New far-reaching bills on climate change passed in CALeave a Comment
June 3, 2015 Updated: June 3, 2015 4:11pm
SACRAMENTO — California lawmakers passed ambitious proposals Wednesday aimed at reaffirming California’s commitment to combatting global warming.
The bills, which still need to be voted on by the full Legislature, would translate into law the framework set by Gov. Jerry Brown in his inaugural speech in January and in an executive order in April that called for lowering the state’s greenhouse gas emissions to 40 percent below 1990 levels by 2030.
The 2030 target expands on the landmark AB32 California Global Warming Solutions Act adopted by the Legislature in 2006, which made the state a world leader in fighting climate change by calling for carbon emissions to be reduced to 1990 levels by 2020. The state is on track to meet the goals set in that law.
Both houses of the Legislature approved a handful of climate-change bills Wednesday. One bill approved by the Senate was B350, by Senate President Pro Tem Kevin de Leon, D-Los Angeles, and Sen. Mark Leno, D-San Francisco, that sets 2030 as the deadline for three big environmental feats: cutting petroleum use in half by reducing driving and increasing the use of fuel-efficient cars; boosting energy efficiency in buildings by 50 percent; and requiring the state to get half of its electricity from renewable sources.
The Senate approved SB350 in a 24-14 vote Wednesday. The bill now heads to the state Assembly.
De Leon said the bill would ensure that California continues to build “the new economy of tomorrow.”
“Let’s get it done. Let’s continue to lead the world,” de Leon said.
The Senate also approved SB185 by de Leon, which calls for the nation’s two largest state pension systems — California’s public employee and teacher retirement systems — to divest from thermal coal. The bill passed 22-14 and heads to the Assembly.
“We’ve already proven we can lower utility bills and rebuild our energy infrastructure, all the while cleaning up the air we breathe into our lungs and reducing our contribution to climate change,” de Leon said.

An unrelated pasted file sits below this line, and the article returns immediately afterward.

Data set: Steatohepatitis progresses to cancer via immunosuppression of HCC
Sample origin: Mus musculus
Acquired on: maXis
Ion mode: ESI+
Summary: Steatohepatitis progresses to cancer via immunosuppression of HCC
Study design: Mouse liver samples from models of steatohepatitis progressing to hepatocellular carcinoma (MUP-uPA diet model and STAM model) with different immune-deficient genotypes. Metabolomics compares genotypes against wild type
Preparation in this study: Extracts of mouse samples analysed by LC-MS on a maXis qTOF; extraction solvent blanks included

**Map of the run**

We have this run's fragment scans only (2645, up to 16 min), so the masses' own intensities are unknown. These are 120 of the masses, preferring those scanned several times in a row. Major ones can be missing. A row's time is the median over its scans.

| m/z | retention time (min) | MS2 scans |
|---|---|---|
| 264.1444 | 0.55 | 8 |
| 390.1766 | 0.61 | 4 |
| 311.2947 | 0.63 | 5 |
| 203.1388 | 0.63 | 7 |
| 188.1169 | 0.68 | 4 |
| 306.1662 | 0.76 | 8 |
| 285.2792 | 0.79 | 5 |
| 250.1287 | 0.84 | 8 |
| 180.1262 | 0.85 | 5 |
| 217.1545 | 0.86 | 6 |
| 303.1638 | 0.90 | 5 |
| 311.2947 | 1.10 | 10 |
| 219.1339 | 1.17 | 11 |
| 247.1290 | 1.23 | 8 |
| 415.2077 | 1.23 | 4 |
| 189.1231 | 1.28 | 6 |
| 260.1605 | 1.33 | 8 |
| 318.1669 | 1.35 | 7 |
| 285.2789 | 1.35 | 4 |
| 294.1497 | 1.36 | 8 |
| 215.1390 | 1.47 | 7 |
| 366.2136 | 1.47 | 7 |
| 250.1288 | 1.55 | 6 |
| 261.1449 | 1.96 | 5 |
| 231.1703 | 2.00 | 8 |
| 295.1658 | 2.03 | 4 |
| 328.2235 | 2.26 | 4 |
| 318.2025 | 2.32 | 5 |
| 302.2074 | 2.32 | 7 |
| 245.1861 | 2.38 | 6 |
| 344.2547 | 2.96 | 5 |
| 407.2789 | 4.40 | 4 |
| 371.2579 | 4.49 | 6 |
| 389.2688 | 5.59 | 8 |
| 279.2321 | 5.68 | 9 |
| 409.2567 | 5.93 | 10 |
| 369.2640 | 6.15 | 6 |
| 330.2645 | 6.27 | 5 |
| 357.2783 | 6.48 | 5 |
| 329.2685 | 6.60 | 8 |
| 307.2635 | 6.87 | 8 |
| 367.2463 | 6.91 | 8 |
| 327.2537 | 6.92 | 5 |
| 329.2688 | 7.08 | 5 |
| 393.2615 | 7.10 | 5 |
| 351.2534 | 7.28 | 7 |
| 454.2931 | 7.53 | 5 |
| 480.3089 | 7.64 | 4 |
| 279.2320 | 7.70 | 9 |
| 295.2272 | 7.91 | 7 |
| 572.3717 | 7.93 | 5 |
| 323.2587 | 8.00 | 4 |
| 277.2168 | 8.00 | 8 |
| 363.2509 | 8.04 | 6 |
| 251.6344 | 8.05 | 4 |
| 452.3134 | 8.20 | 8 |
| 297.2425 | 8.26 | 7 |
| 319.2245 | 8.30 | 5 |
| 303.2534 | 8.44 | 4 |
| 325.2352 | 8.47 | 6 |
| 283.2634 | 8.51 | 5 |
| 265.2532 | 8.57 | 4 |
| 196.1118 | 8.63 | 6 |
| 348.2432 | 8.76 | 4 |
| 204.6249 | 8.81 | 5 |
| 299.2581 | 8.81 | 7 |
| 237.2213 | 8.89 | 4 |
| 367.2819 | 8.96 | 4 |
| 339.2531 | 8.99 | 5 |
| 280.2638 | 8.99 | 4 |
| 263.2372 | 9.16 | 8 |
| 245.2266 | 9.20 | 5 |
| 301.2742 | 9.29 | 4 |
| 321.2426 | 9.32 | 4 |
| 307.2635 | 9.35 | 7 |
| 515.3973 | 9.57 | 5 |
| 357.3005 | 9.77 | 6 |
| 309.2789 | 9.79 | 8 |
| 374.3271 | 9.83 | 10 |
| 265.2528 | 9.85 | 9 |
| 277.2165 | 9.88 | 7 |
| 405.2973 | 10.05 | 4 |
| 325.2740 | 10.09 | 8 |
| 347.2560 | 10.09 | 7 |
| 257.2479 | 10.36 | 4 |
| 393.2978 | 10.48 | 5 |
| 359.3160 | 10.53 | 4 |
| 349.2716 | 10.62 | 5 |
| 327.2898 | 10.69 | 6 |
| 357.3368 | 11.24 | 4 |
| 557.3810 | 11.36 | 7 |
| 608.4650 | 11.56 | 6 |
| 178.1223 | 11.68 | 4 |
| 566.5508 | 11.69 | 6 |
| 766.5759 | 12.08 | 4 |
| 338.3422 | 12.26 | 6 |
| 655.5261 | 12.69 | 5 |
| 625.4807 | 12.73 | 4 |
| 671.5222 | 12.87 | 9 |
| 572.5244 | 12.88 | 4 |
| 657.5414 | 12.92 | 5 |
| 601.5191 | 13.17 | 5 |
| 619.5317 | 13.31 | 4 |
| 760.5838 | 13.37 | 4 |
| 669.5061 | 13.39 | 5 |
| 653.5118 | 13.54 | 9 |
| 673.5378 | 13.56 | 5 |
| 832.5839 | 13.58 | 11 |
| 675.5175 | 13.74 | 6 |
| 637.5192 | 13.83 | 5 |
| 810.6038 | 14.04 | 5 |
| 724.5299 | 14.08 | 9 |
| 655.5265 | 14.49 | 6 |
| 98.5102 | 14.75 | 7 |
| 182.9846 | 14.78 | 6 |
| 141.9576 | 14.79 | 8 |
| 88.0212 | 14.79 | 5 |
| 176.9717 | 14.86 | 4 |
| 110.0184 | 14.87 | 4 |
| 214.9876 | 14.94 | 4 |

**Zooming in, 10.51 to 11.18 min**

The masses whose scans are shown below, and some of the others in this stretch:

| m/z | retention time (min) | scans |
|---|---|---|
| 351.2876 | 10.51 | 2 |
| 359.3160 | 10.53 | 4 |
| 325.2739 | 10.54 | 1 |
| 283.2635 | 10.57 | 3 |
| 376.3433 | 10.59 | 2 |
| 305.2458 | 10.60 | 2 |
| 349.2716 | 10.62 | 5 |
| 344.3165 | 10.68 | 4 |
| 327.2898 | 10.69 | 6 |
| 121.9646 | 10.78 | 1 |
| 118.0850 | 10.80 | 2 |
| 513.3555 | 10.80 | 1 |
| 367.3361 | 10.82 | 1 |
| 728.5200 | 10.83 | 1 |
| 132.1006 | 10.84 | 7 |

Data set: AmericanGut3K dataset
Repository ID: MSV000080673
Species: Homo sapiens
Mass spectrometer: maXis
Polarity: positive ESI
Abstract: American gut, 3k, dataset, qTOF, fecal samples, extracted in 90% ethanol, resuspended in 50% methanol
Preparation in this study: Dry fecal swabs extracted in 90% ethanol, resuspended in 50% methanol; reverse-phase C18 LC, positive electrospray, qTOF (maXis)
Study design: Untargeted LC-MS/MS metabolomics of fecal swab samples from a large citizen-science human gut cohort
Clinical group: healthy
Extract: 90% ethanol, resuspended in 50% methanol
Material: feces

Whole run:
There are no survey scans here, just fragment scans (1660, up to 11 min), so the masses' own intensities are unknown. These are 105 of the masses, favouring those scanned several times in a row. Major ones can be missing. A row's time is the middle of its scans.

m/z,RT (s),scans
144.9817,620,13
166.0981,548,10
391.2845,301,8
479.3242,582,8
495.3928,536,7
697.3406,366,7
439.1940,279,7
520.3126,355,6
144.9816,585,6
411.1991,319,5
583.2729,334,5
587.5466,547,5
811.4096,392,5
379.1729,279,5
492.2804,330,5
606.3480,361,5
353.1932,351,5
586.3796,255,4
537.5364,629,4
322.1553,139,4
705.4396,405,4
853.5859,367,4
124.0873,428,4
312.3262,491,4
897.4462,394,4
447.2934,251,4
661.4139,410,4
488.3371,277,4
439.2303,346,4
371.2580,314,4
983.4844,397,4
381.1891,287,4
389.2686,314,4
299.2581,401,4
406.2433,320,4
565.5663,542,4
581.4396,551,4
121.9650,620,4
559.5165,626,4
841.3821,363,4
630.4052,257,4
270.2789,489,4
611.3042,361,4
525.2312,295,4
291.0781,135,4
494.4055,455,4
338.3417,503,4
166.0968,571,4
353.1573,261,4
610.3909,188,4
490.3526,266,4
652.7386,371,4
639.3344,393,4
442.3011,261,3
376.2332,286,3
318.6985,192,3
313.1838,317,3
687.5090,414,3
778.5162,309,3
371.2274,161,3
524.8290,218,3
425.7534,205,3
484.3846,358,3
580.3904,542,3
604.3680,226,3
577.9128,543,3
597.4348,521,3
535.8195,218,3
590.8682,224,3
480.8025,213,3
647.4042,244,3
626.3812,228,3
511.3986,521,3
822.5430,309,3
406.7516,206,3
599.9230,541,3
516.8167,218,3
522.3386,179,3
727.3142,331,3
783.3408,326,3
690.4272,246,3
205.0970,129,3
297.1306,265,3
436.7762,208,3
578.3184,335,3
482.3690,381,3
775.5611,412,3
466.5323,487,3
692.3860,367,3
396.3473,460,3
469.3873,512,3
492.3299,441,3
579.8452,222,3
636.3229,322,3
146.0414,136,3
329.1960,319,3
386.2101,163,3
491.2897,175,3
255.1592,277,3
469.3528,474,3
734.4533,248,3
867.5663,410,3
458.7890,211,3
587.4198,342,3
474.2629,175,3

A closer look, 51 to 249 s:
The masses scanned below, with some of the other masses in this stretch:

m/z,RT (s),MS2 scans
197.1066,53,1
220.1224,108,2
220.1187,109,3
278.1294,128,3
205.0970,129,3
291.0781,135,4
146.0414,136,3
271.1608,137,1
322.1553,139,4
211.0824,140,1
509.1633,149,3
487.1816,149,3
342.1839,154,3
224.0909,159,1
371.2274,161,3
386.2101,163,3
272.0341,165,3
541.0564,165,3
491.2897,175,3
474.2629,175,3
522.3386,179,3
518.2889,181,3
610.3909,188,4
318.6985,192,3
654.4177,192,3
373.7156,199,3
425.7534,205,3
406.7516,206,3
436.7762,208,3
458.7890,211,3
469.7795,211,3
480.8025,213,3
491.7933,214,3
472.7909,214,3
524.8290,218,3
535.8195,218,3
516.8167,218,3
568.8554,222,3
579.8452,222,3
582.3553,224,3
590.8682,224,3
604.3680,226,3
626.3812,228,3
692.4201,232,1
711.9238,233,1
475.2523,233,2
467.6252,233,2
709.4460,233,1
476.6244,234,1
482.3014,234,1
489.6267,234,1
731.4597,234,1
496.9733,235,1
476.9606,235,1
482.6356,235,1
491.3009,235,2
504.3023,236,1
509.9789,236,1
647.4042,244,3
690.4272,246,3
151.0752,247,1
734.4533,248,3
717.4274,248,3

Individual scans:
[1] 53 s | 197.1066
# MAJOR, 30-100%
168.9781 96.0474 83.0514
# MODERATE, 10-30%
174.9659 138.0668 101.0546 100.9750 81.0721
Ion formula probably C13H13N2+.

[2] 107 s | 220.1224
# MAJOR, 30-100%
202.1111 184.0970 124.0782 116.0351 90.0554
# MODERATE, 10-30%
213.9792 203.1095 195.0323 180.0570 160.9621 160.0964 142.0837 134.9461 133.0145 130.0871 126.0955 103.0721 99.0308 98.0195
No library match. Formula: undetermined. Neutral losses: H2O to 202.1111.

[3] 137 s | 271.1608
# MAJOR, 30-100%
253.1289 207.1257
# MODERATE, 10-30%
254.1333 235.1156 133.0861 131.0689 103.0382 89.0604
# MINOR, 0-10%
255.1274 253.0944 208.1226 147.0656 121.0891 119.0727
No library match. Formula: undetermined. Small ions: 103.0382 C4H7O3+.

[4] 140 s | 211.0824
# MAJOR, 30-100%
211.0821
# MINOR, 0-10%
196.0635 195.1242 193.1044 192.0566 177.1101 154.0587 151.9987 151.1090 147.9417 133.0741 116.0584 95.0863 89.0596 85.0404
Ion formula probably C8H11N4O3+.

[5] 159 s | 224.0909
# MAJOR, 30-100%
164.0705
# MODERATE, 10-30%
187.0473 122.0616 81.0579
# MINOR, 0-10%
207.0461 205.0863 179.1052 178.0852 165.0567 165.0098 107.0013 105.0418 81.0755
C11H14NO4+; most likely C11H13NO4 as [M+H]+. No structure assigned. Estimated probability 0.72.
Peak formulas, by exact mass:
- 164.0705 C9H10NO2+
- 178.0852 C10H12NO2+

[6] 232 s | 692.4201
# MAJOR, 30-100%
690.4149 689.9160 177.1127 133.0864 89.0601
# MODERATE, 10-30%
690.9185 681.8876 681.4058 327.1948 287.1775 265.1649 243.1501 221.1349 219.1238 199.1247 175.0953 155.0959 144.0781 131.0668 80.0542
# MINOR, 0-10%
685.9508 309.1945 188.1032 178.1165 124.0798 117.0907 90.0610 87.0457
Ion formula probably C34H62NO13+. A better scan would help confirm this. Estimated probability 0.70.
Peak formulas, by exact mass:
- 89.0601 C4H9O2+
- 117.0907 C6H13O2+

Many Republicans spoke against the climate-change bills, saying they will increase utility bills for consumers and businesses, and cost working-class jobs.
“We have a very lofty and noble goal, but other than feeling good about it, what has it actually accomplished?” asked Senate Republican Leader Bob Huff of Diamond Bar (Los Angeles County).
California state senators approved legislation Wednesday intended to help the state tackle climate change by setting new targets for generating renewable energy, reducing gasoline use and increasing energy efficiency in buildings.
The bill, which now goes to the Assembly, advances goals outlined by Gov. Jerry Brown earlier this year. Although Republicans opposed the measure, which they said would raise costs and stifle business with new regulations, it passed easily in the Democratic-controlled chamber. “These standards are reasonable, achievable and consistent,” said Senate leader Kevin de León (D-Los Angeles). At a press conference after the vote, he described the legislation as the “most far reaching not just in California history, but in U.S. history.” If approved by the Assembly and signed into law, the bill would require California to meet several objectives by 2030 — generating 50% of electricity from renewable sources, doubling energy efficiencies in older buildings and reducing by half the amount of gasoline used on state roads. Democrats tried to rebut concerns about the bill’s potential impact on the economy, saying it would lead to new investment in cleaner technologies. “This bill is not a job killer,” said Sen. Mark Leno (D-San Francisco). “It is a major job creator.” De León also said it would lead to cleaner air in areas like the Central Valley, which has some of the state’s most polluted areas. Nonetheless, Republicans called the legislation an example of “coastal elitism,” and questioned whether the targets are achievable. “We have a very lofty and noble goal,” said Senate Republican leader Bob Huff (R-San Dimas). But other than feeling good about it, what does it accomplish?” Senators also approved two other climate bills on Wednesday morning. One of them, SB 32, codifies executive orders issued by Brown and his predecessor, Arnold Schwarzenegger. The bill would require the state to reduce its emissions to 40% below 1990 levels by 2030, and then to 80% below 1990 levels by 2050. The other bill would require the state’s pension funds, the two largest public funds in the country, to divest from coal.